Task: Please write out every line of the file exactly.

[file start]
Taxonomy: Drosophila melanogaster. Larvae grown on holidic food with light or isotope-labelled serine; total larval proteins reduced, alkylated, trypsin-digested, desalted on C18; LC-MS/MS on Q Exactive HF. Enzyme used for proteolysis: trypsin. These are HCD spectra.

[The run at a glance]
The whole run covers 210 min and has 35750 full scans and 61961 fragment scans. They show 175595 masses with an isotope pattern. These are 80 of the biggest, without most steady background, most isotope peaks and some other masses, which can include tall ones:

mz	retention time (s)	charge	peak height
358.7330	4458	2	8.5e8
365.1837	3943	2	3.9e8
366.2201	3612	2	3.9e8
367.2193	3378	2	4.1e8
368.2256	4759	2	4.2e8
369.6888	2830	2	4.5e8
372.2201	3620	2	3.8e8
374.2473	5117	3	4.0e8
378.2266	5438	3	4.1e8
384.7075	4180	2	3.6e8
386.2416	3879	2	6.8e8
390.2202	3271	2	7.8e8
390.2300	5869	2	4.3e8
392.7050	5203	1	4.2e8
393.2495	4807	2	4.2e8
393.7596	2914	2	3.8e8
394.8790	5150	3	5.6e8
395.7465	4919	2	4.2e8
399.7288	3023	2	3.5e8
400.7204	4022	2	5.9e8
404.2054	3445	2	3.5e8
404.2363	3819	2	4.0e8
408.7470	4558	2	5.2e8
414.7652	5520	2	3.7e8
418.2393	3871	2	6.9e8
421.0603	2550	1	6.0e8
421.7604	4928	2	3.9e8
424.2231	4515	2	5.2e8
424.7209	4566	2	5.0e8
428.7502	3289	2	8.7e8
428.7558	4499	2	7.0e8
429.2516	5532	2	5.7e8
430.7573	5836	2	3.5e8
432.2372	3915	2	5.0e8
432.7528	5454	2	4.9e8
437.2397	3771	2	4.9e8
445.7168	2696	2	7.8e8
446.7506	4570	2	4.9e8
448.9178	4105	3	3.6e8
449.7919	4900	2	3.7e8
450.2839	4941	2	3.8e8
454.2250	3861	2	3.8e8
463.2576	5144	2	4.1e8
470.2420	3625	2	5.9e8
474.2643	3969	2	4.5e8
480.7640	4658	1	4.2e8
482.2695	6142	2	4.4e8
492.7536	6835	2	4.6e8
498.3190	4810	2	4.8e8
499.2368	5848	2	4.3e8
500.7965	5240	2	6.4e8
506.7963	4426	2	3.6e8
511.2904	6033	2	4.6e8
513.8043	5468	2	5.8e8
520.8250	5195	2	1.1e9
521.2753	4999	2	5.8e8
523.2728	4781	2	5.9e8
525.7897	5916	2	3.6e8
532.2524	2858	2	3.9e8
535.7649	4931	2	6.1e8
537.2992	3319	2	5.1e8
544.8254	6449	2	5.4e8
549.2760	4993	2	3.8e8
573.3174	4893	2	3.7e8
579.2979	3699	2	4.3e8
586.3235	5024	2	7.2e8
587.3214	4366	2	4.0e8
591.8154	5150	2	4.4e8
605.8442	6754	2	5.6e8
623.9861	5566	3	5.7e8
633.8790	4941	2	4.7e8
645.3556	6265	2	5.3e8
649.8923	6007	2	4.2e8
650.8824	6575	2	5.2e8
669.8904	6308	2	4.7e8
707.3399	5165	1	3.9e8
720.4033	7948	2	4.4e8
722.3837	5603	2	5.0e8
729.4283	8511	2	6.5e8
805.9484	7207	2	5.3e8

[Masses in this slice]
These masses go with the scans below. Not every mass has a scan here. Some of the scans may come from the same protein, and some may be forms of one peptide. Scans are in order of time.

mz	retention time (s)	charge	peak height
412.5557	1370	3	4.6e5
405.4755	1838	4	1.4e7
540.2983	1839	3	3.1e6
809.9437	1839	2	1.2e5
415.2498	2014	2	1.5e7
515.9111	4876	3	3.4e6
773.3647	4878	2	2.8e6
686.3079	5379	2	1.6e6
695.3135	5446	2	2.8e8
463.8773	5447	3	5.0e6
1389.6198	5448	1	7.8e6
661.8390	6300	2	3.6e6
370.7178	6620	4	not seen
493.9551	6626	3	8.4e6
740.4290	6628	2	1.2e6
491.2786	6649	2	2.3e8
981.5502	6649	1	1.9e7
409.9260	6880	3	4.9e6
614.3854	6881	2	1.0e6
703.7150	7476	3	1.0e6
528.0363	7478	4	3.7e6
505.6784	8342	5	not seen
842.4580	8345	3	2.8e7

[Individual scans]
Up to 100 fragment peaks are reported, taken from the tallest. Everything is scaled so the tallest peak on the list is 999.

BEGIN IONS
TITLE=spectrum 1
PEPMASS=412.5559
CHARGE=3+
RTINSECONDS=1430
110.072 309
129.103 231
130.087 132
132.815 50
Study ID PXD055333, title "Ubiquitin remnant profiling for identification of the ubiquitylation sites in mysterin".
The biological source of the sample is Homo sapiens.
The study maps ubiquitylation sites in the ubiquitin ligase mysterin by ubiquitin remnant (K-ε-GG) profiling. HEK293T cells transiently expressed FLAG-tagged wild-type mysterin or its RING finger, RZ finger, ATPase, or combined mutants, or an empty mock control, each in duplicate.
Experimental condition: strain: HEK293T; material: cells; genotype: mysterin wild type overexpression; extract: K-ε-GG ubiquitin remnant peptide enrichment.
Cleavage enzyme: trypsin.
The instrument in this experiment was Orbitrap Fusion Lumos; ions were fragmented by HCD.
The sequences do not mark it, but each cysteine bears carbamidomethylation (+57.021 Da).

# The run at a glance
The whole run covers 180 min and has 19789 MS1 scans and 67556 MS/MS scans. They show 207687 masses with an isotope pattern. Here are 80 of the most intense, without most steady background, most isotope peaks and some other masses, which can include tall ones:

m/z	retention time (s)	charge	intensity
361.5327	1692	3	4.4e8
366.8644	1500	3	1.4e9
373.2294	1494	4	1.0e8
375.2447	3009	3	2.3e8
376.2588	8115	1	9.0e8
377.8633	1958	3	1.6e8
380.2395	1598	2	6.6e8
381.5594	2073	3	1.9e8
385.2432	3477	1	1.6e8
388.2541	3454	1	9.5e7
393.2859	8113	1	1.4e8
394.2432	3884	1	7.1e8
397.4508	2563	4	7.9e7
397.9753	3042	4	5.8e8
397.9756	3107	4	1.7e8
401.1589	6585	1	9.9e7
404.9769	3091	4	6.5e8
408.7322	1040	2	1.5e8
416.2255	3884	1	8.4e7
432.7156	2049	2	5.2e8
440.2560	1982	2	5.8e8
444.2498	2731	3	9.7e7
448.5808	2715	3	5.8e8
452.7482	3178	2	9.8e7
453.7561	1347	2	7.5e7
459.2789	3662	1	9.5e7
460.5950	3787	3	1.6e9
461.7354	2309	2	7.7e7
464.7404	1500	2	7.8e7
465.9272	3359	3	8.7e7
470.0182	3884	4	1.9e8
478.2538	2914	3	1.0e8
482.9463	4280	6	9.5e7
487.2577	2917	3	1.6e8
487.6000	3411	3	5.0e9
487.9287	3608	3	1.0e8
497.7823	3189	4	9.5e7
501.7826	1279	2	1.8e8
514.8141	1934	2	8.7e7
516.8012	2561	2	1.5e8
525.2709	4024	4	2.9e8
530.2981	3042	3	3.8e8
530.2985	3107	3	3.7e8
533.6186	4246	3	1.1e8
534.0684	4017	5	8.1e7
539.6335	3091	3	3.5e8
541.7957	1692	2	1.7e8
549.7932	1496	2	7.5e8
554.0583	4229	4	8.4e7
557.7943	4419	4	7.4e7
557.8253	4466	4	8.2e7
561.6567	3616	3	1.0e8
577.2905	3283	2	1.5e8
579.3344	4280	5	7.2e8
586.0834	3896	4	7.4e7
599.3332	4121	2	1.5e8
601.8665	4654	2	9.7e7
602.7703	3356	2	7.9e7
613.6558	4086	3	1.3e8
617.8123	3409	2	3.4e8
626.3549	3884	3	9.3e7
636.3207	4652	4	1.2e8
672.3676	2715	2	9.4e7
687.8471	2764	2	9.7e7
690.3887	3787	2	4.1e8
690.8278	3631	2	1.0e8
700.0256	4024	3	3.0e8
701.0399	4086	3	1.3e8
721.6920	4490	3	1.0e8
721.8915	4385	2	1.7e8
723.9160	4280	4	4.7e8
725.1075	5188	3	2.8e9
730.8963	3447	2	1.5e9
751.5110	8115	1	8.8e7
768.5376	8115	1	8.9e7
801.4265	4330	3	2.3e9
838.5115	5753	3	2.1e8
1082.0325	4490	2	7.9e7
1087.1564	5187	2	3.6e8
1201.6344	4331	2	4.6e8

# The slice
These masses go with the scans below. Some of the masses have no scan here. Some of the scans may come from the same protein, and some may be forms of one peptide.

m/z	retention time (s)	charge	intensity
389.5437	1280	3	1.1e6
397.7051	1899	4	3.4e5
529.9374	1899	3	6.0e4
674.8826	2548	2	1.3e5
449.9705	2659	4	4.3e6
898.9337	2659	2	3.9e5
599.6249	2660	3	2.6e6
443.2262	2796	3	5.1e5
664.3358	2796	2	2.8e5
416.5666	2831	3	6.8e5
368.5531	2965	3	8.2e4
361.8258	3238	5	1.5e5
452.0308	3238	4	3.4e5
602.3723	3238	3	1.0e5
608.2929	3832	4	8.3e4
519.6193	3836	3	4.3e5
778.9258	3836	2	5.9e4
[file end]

Taxonomy: Drosophila melanogaster. Larvae grown on holidic food with light or isotope-labelled serine; total larval proteins reduced, alkylated, trypsin-digested, desalted on C18; LC-MS/MS on Q Exactive HF. Enzyme used for proteolysis: trypsin. These are HCD spectra.

[The run at a glance]
The whole run covers 210 min and has 35750 full scans and 61961 fragment scans. They show 175595 masses with an isotope pattern. These are 80 of the biggest, without most steady background, most isotope peaks and some other masses, which can include tall ones:

mz	retention time (s)	charge	peak height
358.7330	4458	2	8.5e8
365.1837	3943	2	3.9e8
366.2201	3612	2	3.9e8
367.2193	3378	2	4.1e8
368.2256	4759	2	4.2e8
369.6888	2830	2	4.5e8
372.2201	3620	2	3.8e8
374.2473	5117	3	4.0e8
378.2266	5438	3	4.1e8
384.7075	4180	2	3.6e8
386.2416	3879	2	6.8e8
390.2202	3271	2	7.8e8
390.2300	5869	2	4.3e8
392.7050	5203	1	4.2e8
393.2495	4807	2	4.2e8
393.7596	2914	2	3.8e8
394.8790	5150	3	5.6e8
395.7465	4919	2	4.2e8
399.7288	3023	2	3.5e8
400.7204	4022	2	5.9e8
404.2054	3445	2	3.5e8
404.2363	3819	2	4.0e8
408.7470	4558	2	5.2e8
414.7652	5520	2	3.7e8
418.2393	3871	2	6.9e8
421.0603	2550	1	6.0e8
421.7604	4928	2	3.9e8
424.2231	4515	2	5.2e8
424.7209	4566	2	5.0e8
428.7502	3289	2	8.7e8
428.7558	4499	2	7.0e8
429.2516	5532	2	5.7e8
430.7573	5836	2	3.5e8
432.2372	3915	2	5.0e8
432.7528	5454	2	4.9e8
437.2397	3771	2	4.9e8
445.7168	2696	2	7.8e8
446.7506	4570	2	4.9e8
448.9178	4105	3	3.6e8
449.7919	4900	2	3.7e8
450.2839	4941	2	3.8e8
454.2250	3861	2	3.8e8
463.2576	5144	2	4.1e8
470.2420	3625	2	5.9e8
474.2643	3969	2	4.5e8
480.7640	4658	1	4.2e8
482.2695	6142	2	4.4e8
492.7536	6835	2	4.6e8
498.3190	4810	2	4.8e8
499.2368	5848	2	4.3e8
500.7965	5240	2	6.4e8
506.7963	4426	2	3.6e8
511.2904	6033	2	4.6e8
513.8043	5468	2	5.8e8
520.8250	5195	2	1.1e9
521.2753	4999	2	5.8e8
523.2728	4781	2	5.9e8
525.7897	5916	2	3.6e8
532.2524	2858	2	3.9e8
535.7649	4931	2	6.1e8
537.2992	3319	2	5.1e8
544.8254	6449	2	5.4e8
549.2760	4993	2	3.8e8
573.3174	4893	2	3.7e8
579.2979	3699	2	4.3e8
586.3235	5024	2	7.2e8
587.3214	4366	2	4.0e8
591.8154	5150	2	4.4e8
605.8442	6754	2	5.6e8
623.9861	5566	3	5.7e8
633.8790	4941	2	4.7e8
645.3556	6265	2	5.3e8
649.8923	6007	2	4.2e8
650.8824	6575	2	5.2e8
669.8904	6308	2	4.7e8
707.3399	5165	1	3.9e8
720.4033	7948	2	4.4e8
722.3837	5603	2	5.0e8
729.4283	8511	2	6.5e8
805.9484	7207	2	5.3e8

[Masses in this slice]
These masses go with the scans below. Not every mass has a scan here. Some of the scans may come from the same protein, and some may be forms of one peptide. Scans are in order of time.

mz	retention time (s)	charge	peak height
412.5557	1370	3	4.6e5
405.4755	1838	4	1.4e7
540.2983	1839	3	3.1e6
809.9437	1839	2	1.2e5
415.2498	2014	2	1.5e7
515.9111	4876	3	3.4e6
773.3647	4878	2	2.8e6
686.3079	5379	2	1.6e6
695.3135	5446	2	2.8e8
463.8773	5447	3	5.0e6
1389.6198	5448	1	7.8e6
661.8390	6300	2	3.6e6
370.7178	6620	4	not seen
493.9551	6626	3	8.4e6
740.4290	6628	2	1.2e6
491.2786	6649	2	2.3e8
981.5502	6649	1	1.9e7
409.9260	6880	3	4.9e6
614.3854	6881	2	1.0e6
703.7150	7476	3	1.0e6
528.0363	7478	4	3.7e6
505.6784	8342	5	not seen
842.4580	8345	3	2.8e7

[Individual scans]
Up to 100 fragment peaks are reported, taken from the tallest. Everything is scaled so the tallest peak on the list is 999.

BEGIN IONS
TITLE=spectrum 1
PEPMASS=412.5559
CHARGE=3+
RTINSECONDS=1430
110.072 309
129.103 231
130.087 132
132.815 50
Study ID PXD055333, title "Ubiquitin remnant profiling for identification of the ubiquitylation sites in mysterin".
The biological source of the sample is Homo sapiens.
The study maps ubiquitylation sites in the ubiquitin ligase mysterin by ubiquitin remnant (K-ε-GG) profiling. HEK293T cells transiently expressed FLAG-tagged wild-type mysterin or its RING finger, RZ finger, ATPase, or combined mutants, or an empty mock control, each in duplicate.
Experimental condition: strain: HEK293T; material: cells; genotype: mysterin wild type overexpression; extract: K-ε-GG ubiquitin remnant peptide enrichment.
Cleavage enzyme: trypsin.
The instrument in this experiment was Orbitrap Fusion Lumos; ions were fragmented by HCD.
The sequences do not mark it, but each cysteine bears carbamidomethylation (+57.021 Da).

# The run at a glance
The whole run covers 180 min and has 19789 MS1 scans and 67556 MS/MS scans. They show 207687 masses with an isotope pattern. Here are 80 of the most intense, without most steady background, most isotope peaks and some other masses, which can include tall ones:

m/z	retention time (s)	charge	intensity
361.5327	1692	3	4.4e8
366.8644	1500	3	1.4e9
373.2294	1494	4	1.0e8
375.2447	3009	3	2.3e8
376.2588	8115	1	9.0e8
377.8633	1958	3	1.6e8
380.2395	1598	2	6.6e8
381.5594	2073	3	1.9e8
385.2432	3477	1	1.6e8
388.2541	3454	1	9.5e7
393.2859	8113	1	1.4e8
394.2432	3884	1	7.1e8
397.4508	2563	4	7.9e7
397.9753	3042	4	5.8e8
397.9756	3107	4	1.7e8
401.1589	6585	1	9.9e7
404.9769	3091	4	6.5e8
408.7322	1040	2	1.5e8
416.2255	3884	1	8.4e7
432.7156	2049	2	5.2e8
440.2560	1982	2	5.8e8
444.2498	2731	3	9.7e7
448.5808	2715	3	5.8e8
452.7482	3178	2	9.8e7
453.7561	1347	2	7.5e7
459.2789	3662	1	9.5e7
460.5950	3787	3	1.6e9
461.7354	2309	2	7.7e7
464.7404	1500	2	7.8e7
465.9272	3359	3	8.7e7
470.0182	3884	4	1.9e8
478.2538	2914	3	1.0e8
482.9463	4280	6	9.5e7
487.2577	2917	3	1.6e8
487.6000	3411	3	5.0e9
487.9287	3608	3	1.0e8
497.7823	3189	4	9.5e7
501.7826	1279	2	1.8e8
514.8141	1934	2	8.7e7
516.8012	2561	2	1.5e8
525.2709	4024	4	2.9e8
530.2981	3042	3	3.8e8
530.2985	3107	3	3.7e8
533.6186	4246	3	1.1e8
534.0684	4017	5	8.1e7
539.6335	3091	3	3.5e8
541.7957	1692	2	1.7e8
549.7932	1496	2	7.5e8
554.0583	4229	4	8.4e7
557.7943	4419	4	7.4e7
557.8253	4466	4	8.2e7
561.6567	3616	3	1.0e8
577.2905	3283	2	1.5e8
579.3344	4280	5	7.2e8
586.0834	3896	4	7.4e7
599.3332	4121	2	1.5e8
601.8665	4654	2	9.7e7
602.7703	3356	2	7.9e7
613.6558	4086	3	1.3e8
617.8123	3409	2	3.4e8
626.3549	3884	3	9.3e7
636.3207	4652	4	1.2e8
672.3676	2715	2	9.4e7
687.8471	2764	2	9.7e7
690.3887	3787	2	4.1e8
690.8278	3631	2	1.0e8
700.0256	4024	3	3.0e8
701.0399	4086	3	1.3e8
721.6920	4490	3	1.0e8
721.8915	4385	2	1.7e8
723.9160	4280	4	4.7e8
725.1075	5188	3	2.8e9
730.8963	3447	2	1.5e9
751.5110	8115	1	8.8e7
768.5376	8115	1	8.9e7
801.4265	4330	3	2.3e9
838.5115	5753	3	2.1e8
1082.0325	4490	2	7.9e7
1087.1564	5187	2	3.6e8
1201.6344	4331	2	4.6e8

# The slice
These masses go with the scans below. Some of the masses have no scan here. Some of the scans may come from the same protein, and some may be forms of one peptide.

m/z	retention time (s)	charge	intensity
389.5437	1280	3	1.1e6
397.7051	1899	4	3.4e5
529.9374	1899	3	6.0e4
674.8826	2548	2	1.3e5
449.9705	2659	4	4.3e6
898.9337	2659	2	3.9e5
599.6249	2660	3	2.6e6
443.2262	2796	3	5.1e5
664.3358	2796	2	2.8e5
416.5666	2831	3	6.8e5
368.5531	2965	3	8.2e4
361.8258	3238	5	1.5e5
452.0308	3238	4	3.4e5
602.3723	3238	3	1.0e5
608.2929	3832	4	8.3e4
519.6193	3836	3	4.3e5
778.9258	3836	2	5.9e4